Lawyer Timothy Wafula

Lawyer Timothy Wafula. 

Photo credit: Steve Otieno | Nation Media Group

“In this case, it is the government that is charged with ensuring their medical needs are met and now that they cannot access ARVs, the government is failing them.”

He also called on the government to account for every shilling spent in the acquisition of ARVs and make public how they are distributed.

As of three weeks ago, Ritonavir, a drug used to increase the levels of HIV protease inhibitors and reduce the risk of virologic failure and HIV drug resistance, was out of stock in several hospitals and pharmacies across the country.

“I have just been informed that Ritonavir is out of stock when I went to my usual centre to check whether the ARVs have arrived. I have been told to buy for myself. I sent someone in Nairobi to go get them where it is always available (Coptic Hospital) and they have told me that it is also out of stock,” a source told Nation.Africa.

Government responds

Contacted for comment by Nation.Africa, Nascop, through its head of programme Catherine Ngugi, said the pandemic came with several challenges that affected ARV supplies to the country.

She also explained that most of Kenya’s ARVs come from India and that the Asian country was recently hit hard by Covid-19 thus delaying supplies. 
“Covid-19 came with so many things. We have been getting fewer supplies and thus had to share what we had. If you are six at home and you have five bananas, you have to share what you have,” she said.

Ms Ngugi also noted that ARVs donated by USAid, which had stalled at the port of Mombasa after the donors decided not to take the drugs to the scandal-ridden Kenya Medical Supplies Authority (Kemsa), had been cleared and distributed to counties.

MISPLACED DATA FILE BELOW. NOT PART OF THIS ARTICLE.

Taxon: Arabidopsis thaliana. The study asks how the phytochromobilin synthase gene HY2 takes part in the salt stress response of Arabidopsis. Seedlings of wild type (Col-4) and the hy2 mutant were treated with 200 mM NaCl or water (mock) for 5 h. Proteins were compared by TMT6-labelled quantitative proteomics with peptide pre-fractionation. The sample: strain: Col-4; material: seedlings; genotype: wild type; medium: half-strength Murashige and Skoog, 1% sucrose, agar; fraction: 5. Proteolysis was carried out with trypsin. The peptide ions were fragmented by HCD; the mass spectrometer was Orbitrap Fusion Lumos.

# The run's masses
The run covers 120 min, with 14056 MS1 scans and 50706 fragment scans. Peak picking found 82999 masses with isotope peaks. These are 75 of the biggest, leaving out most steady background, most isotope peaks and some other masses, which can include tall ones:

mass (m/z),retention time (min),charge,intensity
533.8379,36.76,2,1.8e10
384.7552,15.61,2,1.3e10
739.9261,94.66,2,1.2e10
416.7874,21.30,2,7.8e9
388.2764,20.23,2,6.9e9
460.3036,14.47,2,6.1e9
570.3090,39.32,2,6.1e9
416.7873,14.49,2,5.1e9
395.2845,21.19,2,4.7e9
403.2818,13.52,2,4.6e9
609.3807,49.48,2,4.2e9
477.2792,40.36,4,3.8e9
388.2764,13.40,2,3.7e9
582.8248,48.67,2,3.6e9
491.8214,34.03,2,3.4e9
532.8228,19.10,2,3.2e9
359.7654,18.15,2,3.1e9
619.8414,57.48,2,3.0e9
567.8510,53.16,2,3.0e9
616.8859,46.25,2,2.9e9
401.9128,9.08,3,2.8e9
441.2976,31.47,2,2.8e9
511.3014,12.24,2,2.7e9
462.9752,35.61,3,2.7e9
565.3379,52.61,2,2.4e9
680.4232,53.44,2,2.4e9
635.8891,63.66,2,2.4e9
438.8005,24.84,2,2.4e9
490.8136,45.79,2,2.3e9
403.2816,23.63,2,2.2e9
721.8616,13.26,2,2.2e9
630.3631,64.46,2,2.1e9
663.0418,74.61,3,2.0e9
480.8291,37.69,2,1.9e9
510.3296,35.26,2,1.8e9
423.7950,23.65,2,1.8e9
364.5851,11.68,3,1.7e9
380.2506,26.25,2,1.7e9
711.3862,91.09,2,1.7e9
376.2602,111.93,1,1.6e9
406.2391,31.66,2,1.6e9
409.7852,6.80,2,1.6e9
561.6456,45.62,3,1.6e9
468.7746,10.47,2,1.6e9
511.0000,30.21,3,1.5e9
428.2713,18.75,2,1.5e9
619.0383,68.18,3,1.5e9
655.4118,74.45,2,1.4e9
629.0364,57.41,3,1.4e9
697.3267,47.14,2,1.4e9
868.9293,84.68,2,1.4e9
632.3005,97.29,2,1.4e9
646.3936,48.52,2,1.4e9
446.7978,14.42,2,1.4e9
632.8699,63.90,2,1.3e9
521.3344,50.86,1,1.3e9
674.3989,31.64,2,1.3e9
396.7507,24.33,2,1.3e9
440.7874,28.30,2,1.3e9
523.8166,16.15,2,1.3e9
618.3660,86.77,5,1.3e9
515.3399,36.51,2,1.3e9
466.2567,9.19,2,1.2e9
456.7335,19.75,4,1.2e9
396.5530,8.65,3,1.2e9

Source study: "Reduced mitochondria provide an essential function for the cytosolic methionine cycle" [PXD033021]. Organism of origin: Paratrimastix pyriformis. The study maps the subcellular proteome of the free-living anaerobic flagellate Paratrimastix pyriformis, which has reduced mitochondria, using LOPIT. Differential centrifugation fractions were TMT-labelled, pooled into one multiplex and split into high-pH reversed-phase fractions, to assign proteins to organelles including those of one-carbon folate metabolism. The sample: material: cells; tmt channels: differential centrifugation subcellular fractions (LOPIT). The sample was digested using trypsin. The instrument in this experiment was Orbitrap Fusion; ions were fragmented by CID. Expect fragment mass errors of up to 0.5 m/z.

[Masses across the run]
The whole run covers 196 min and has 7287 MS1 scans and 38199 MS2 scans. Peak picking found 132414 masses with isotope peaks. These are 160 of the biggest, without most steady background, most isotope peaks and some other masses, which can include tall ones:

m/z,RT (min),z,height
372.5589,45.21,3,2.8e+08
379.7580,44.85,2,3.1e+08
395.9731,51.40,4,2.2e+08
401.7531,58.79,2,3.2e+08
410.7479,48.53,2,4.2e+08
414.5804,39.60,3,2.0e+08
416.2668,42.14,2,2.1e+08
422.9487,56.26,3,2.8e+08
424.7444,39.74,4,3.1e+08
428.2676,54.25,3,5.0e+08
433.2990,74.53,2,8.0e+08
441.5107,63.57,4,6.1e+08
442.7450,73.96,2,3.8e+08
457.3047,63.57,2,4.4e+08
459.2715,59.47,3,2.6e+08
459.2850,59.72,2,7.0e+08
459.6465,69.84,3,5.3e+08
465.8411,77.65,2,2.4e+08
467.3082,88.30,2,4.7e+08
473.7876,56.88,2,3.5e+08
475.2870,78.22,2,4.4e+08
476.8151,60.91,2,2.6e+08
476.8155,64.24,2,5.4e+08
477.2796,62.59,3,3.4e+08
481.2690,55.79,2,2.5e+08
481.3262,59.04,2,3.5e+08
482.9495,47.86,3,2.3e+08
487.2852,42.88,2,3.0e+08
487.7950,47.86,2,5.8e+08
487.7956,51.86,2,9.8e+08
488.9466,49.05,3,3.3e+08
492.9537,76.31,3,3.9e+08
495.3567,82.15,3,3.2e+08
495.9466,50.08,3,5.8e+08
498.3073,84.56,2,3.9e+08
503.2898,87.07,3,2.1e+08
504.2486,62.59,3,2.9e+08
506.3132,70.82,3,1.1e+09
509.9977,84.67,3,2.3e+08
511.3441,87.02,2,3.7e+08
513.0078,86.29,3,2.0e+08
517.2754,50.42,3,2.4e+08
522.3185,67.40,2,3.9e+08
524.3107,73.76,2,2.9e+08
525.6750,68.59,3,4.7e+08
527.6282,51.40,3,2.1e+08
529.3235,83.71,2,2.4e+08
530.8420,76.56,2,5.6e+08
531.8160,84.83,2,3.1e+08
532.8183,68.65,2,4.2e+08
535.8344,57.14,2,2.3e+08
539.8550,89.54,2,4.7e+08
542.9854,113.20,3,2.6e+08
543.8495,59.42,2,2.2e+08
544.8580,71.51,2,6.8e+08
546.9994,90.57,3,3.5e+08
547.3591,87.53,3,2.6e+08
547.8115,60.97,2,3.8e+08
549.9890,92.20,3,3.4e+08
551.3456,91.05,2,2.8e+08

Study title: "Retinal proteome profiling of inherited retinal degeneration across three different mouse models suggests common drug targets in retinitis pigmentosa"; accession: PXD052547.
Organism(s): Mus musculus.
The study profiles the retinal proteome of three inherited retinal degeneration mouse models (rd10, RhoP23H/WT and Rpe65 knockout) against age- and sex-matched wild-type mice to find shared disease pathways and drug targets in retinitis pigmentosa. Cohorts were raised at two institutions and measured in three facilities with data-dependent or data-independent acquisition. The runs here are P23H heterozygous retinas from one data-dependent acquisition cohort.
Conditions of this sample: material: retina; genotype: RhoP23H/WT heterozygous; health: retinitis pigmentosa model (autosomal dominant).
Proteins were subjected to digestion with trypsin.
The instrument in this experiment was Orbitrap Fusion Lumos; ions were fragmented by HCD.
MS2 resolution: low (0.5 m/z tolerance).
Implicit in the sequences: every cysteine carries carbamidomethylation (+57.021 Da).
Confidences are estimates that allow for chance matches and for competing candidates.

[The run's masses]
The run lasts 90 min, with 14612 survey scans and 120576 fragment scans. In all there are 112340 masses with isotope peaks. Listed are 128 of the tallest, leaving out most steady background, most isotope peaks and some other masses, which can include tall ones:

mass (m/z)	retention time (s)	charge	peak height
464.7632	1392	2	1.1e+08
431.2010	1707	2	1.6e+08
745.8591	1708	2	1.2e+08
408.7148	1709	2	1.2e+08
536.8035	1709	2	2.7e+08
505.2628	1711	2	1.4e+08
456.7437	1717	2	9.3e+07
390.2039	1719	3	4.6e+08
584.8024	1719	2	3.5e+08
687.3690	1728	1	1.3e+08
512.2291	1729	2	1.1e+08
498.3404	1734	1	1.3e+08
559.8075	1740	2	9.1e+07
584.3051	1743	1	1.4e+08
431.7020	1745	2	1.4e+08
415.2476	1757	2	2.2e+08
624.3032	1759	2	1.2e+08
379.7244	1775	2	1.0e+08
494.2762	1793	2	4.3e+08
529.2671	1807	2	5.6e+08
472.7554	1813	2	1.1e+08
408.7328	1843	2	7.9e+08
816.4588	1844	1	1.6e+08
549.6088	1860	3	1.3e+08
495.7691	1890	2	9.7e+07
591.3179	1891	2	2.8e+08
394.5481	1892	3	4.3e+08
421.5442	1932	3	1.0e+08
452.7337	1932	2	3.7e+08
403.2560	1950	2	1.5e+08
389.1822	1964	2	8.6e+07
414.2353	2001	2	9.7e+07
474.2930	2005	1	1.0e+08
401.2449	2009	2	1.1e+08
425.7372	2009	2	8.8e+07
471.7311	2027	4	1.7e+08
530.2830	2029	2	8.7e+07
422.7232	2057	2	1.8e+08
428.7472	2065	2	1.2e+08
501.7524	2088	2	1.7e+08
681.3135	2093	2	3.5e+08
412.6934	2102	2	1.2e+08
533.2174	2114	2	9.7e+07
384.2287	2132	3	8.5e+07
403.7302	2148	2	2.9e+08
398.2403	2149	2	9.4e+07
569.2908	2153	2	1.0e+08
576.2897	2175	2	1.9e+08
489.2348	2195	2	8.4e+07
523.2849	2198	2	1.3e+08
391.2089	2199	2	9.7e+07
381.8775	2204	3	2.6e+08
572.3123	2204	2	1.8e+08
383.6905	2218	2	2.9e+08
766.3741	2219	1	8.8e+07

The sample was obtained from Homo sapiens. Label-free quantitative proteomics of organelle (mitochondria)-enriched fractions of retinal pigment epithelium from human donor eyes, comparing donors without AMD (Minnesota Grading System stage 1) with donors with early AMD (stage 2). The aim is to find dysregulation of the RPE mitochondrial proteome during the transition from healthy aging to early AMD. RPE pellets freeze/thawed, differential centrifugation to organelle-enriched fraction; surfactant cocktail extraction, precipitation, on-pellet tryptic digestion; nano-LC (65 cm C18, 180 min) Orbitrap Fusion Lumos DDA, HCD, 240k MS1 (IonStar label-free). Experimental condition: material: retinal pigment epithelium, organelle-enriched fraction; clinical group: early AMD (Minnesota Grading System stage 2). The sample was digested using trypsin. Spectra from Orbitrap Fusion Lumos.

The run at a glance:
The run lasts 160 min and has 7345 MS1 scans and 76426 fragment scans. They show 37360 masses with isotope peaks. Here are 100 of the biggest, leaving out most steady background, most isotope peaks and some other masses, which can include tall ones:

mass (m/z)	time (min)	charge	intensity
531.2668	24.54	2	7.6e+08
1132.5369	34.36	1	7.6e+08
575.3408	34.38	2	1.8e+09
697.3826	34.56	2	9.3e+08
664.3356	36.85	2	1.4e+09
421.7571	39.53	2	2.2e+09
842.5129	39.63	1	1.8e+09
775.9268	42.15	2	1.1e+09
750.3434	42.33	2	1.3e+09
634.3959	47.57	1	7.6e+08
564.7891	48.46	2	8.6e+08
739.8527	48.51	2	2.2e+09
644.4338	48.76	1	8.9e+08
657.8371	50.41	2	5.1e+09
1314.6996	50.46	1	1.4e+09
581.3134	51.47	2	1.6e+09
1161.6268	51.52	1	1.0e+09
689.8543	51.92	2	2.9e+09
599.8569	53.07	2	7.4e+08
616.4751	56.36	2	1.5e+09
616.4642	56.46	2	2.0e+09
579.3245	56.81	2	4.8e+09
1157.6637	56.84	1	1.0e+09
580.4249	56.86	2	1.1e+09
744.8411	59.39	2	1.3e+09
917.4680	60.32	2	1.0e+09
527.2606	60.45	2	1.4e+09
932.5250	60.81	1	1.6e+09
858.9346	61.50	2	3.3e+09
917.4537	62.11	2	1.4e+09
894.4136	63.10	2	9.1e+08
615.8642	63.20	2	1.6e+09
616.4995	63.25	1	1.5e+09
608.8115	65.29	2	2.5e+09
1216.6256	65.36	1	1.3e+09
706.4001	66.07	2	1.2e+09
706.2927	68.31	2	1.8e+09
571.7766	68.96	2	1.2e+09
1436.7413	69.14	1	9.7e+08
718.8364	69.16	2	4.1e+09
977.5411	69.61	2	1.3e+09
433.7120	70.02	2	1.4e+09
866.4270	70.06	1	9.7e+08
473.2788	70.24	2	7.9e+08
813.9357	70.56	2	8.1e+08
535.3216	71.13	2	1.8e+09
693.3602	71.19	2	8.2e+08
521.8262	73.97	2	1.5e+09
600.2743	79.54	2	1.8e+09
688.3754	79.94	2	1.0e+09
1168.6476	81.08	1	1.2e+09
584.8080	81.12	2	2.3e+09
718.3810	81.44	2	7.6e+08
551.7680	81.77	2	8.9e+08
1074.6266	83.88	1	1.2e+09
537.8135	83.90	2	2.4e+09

She said Kenya is on its way out of the woods as the government has just distributed over 1.8 million packs of ARVs across Kenya.

“The clients should go to their county pharmacists’ offices and ask why they are not getting their supplies. From our end, we have done our job and distributed the drugs. What I know is that in two months’ time, all our clients will get stocks for up to 3 months,” she added.

Ms Asero, however, says she doubts Nascop’s assurances. She said patients had on many occasions been told that drugs were dispatched only to go to hospitals and clinics and find nothing there.

Nation.Africa also reached out to the US President’s Emergency Plan for Aids Relief (PEPFAR) to ascertain whether they had recently distributed ARVs across Kenya as Ms Asero had just been informed, but there had been no response by publication time.

“I cannot talk to the media about this issue. Let me direct you to someone else who can talk to you clearly,” said Kenneth Masamaro, the head of treatment at PEPFAR. But he did not get back to the reporter with the contacts of the person he was referring to.